Pueblo of Pojoaque, the Pueblo of Tesuque, the Pueblo of Nambe, the
Pueblo of San Juan.
    In 1980, human remains representing six individuals from site AR-
03-10-03-401 were confiscated by Forest Service Law Enforcement from
Kyle and Mary Martin. No known individuals were identified. The 200
associated funerary objects include pottery sherds, stone tools and
flakes, corn cobs and husks, sandal fragments, charcoal, non-human
bones and teeth, and seeds.
    Ethnographic and ethnohistoric records, ceramics, and the
association of the rock shelters with an ancestral Jemez Pueblo site
indicate cultural affiliation of the present-day Pueblo of Jemez to
site AR-03-10-03-401. The oral traditions of the Pueblos of Jemez
support this affiliation to the site during this period.
    Based on the above mentioned information, officials of the United
States Forest Service have determined that, pursuant to 43 CFR 10.2
(d)(1), the human remains listed above represent the physical remains
of six individuals of Native American ancestry. Officials of the United
States Forest Service have also determined that, pursuant to 25 U.S.C.
3001 (3)(A), the 200 objects listed above are reasonably believed to
have been placed with or near individual human remains at the time of
death or later as part of the death rite or ceremony. Lastly, officials
of the United States Forest Service have determined that, pursuant to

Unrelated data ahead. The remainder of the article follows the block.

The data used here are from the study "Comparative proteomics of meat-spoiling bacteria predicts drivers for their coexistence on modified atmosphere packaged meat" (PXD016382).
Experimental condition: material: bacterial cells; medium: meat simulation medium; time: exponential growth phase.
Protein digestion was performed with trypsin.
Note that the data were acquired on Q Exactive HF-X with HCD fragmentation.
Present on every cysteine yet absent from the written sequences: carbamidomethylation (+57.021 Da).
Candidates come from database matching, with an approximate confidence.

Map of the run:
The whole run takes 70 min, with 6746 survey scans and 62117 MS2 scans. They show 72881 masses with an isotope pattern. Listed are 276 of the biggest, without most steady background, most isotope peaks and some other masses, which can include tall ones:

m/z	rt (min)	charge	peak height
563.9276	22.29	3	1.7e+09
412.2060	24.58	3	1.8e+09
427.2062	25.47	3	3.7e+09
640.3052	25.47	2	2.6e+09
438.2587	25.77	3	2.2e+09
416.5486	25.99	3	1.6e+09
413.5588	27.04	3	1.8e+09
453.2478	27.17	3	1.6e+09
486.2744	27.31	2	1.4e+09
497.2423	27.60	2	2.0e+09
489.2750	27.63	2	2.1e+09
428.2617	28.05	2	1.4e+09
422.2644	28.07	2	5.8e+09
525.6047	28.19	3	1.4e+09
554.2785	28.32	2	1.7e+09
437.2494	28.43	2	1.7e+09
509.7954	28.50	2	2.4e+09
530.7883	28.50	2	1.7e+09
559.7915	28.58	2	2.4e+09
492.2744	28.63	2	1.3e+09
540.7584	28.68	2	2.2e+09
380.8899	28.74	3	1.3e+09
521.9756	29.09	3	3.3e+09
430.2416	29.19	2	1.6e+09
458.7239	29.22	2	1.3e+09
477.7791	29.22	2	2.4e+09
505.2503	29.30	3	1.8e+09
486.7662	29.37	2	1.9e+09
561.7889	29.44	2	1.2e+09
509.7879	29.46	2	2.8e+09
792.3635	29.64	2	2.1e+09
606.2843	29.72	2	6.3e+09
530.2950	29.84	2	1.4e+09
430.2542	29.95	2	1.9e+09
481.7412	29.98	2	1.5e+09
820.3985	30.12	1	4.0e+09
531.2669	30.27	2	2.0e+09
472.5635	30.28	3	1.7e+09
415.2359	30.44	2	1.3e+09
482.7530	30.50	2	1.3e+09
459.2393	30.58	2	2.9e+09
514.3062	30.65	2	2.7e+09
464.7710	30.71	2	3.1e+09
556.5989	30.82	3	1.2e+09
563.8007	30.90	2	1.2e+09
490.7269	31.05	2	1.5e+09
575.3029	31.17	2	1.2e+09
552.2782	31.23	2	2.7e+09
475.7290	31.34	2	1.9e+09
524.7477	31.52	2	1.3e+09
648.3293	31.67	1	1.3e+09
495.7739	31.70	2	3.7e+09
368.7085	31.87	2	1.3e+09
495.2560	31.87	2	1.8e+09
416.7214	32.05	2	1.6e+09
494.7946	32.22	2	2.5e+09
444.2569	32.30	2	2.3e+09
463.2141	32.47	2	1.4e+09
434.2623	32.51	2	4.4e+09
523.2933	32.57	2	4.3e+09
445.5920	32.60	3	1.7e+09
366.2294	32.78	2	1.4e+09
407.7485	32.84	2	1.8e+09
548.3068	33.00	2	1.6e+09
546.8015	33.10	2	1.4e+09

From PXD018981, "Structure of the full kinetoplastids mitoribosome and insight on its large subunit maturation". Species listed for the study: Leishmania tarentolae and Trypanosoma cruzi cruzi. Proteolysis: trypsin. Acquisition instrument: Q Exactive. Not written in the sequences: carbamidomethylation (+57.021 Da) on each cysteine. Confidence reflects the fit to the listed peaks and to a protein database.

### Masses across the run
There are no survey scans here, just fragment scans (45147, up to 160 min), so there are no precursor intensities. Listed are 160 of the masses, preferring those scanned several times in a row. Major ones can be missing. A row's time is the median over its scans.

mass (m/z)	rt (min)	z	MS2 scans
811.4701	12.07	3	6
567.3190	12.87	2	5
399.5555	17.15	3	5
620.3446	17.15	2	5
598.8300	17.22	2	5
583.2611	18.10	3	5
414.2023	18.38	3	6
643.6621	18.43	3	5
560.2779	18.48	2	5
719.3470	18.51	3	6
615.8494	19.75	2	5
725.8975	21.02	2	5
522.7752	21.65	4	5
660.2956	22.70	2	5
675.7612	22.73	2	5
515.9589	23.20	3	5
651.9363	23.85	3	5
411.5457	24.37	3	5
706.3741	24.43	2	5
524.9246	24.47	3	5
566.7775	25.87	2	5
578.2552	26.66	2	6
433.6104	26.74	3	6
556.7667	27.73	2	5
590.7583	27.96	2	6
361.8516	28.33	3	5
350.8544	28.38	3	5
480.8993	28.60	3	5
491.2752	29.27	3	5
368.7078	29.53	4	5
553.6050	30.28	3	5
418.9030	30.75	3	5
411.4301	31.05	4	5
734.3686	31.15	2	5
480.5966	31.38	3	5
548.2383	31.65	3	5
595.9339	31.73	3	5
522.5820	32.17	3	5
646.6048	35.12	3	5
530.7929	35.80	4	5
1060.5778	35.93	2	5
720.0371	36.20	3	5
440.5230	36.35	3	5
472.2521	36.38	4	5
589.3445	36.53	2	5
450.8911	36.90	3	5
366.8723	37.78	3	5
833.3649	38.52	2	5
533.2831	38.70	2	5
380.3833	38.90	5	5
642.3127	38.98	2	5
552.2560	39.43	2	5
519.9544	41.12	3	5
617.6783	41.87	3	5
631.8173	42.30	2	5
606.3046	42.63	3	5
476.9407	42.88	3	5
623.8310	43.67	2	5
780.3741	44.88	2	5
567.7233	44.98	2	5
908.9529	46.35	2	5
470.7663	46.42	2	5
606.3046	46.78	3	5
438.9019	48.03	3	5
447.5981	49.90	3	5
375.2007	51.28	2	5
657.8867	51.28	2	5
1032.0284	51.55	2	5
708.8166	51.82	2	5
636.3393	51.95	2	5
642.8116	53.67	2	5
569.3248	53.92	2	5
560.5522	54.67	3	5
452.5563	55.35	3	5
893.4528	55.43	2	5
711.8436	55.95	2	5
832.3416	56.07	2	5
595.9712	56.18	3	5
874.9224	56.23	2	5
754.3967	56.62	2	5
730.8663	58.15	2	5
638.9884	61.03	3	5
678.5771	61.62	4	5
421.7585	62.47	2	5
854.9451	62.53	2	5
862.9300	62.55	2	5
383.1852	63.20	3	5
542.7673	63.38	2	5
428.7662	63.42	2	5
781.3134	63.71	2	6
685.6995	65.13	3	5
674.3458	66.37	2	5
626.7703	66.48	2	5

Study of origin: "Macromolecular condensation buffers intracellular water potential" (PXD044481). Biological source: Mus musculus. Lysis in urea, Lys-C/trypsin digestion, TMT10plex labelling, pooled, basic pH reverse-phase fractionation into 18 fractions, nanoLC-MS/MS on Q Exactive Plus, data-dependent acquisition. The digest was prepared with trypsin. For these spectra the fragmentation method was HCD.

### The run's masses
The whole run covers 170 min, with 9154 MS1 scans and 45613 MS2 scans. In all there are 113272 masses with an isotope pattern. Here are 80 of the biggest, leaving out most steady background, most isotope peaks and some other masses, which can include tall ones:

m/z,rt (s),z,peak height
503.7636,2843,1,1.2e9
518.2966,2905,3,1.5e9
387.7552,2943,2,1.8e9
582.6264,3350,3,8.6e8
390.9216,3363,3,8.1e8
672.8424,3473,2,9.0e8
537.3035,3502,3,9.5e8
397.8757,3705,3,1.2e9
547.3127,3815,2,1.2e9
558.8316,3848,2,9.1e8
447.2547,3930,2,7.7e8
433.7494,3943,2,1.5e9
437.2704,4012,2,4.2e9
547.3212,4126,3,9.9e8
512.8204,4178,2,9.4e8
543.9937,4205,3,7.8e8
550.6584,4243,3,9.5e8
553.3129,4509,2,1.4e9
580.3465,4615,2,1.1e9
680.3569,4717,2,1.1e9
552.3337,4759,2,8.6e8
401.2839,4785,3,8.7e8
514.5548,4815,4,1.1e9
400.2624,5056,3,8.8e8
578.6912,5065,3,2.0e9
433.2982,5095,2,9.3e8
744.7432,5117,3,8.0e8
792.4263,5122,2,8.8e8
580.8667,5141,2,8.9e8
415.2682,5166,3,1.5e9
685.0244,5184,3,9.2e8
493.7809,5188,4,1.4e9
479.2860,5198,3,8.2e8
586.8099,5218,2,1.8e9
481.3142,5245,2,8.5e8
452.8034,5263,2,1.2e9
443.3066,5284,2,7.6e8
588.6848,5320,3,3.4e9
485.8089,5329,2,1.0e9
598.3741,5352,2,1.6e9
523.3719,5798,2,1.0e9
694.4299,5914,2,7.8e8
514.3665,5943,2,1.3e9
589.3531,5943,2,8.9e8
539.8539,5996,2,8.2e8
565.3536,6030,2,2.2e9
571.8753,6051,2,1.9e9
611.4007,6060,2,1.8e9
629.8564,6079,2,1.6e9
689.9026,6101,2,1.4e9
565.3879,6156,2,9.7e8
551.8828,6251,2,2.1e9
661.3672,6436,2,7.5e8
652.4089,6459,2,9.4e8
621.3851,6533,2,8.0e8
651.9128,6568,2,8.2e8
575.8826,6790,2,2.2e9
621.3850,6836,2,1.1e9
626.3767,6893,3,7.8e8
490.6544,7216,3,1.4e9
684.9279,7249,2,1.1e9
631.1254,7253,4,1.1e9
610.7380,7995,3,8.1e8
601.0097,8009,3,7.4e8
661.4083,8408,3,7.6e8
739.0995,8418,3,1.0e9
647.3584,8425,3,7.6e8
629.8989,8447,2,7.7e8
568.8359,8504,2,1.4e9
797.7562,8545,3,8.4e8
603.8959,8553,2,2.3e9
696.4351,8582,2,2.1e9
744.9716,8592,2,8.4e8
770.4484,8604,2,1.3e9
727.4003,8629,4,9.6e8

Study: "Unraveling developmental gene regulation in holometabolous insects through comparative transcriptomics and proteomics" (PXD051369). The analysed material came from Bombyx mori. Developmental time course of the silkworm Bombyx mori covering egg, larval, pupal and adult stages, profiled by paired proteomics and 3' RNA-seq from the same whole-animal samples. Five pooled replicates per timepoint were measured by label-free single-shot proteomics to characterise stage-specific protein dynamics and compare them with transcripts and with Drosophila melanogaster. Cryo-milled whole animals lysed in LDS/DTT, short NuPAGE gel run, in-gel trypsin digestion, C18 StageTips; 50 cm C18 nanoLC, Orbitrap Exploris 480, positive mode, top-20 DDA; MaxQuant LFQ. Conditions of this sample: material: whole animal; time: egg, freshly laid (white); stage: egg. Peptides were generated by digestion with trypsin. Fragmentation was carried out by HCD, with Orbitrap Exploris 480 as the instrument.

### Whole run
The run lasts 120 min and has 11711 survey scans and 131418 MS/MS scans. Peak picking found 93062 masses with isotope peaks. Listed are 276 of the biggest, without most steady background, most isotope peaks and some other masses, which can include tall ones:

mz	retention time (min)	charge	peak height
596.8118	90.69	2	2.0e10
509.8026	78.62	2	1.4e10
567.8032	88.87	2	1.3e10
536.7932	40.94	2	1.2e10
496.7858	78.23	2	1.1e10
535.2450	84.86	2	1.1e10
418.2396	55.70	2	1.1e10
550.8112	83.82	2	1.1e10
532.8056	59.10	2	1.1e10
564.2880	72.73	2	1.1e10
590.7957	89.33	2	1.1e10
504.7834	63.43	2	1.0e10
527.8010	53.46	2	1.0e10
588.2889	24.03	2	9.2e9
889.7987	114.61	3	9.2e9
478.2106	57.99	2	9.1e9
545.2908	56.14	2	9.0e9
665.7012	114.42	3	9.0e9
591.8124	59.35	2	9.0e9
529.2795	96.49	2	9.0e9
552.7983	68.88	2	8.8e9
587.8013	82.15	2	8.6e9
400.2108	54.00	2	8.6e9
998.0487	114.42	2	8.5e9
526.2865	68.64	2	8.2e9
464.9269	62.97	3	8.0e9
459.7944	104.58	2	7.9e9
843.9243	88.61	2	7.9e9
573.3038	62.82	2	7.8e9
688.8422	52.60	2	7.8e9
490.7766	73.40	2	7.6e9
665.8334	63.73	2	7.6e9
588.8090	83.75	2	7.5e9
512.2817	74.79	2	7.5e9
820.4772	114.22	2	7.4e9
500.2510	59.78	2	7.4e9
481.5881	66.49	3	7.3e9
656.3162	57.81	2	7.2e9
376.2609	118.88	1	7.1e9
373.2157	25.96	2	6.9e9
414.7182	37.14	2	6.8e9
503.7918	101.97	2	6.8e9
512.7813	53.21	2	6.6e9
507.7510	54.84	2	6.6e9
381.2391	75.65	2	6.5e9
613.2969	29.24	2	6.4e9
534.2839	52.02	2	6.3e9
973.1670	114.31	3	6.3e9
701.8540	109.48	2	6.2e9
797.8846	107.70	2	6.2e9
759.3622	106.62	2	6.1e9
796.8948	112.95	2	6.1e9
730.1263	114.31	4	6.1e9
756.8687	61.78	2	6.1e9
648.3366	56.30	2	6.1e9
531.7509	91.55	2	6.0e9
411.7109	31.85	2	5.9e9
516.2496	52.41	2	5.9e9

25 U.S.C. 3001 (2), there is a relationship of shared group identity
which can be reasonably traced between these Native American human
remains and associated funerary objects and the Pueblo of Jemez.
    This notice has been sent to officials of the Pueblo of Cochiti,
the Pueblo of Santo Domingo, the Pueblo of San Felipe, the Pueblo of
Santa Ana, the Pueblo of San Ildefonso, the Pueblo of Santa Clara, the
Pueblo of Pojoaque, the Pueblo of Tesuque, the Pueblo of Nambe, the
Pueblo of San Juan, the Pueblo of Zia, and the Pueblo of Jemez.
Representatives of any other Indian tribe that believes itself to be
culturally affiliated with these human remains and associated funerary
objects should contact Dr. Frank E. Wozniak, NAGPRA Coordinator,
Southwestern Region, USDA Forest Service, 517 Gold Ave. SW,
Albuquerque, NM 87102; telephone: (505) 842-3238, fax: (505) 842-3800
before May 29, 1996. Repatriation of the human remains and associated
funerary objects to the Pueblo of Cochiti, the Pueblo of Santo Domingo,
the Pueblo of San Felipe, the Pueblo of Santa Ana, the Pueblo of San
Ildefonso, the Pueblo of Santa Clara, the Pueblo of Pojoaque, the
Pueblo of Tesuque, the Pueblo of Nambe, the Pueblo of San Juan, the
Pueblo of Zia, and the Pueblo of Jemez may begin after that date if no
additional claimants come forward.
Dated: April 24, 1996
Francis P. McManamon
Departmental Consulting Archeologist
Chief, Archeology & Ethnography Program
[FR Doc. 96-10543 Filed 4-26-96; 8:45 am]
BILLING CODE 4310-70-F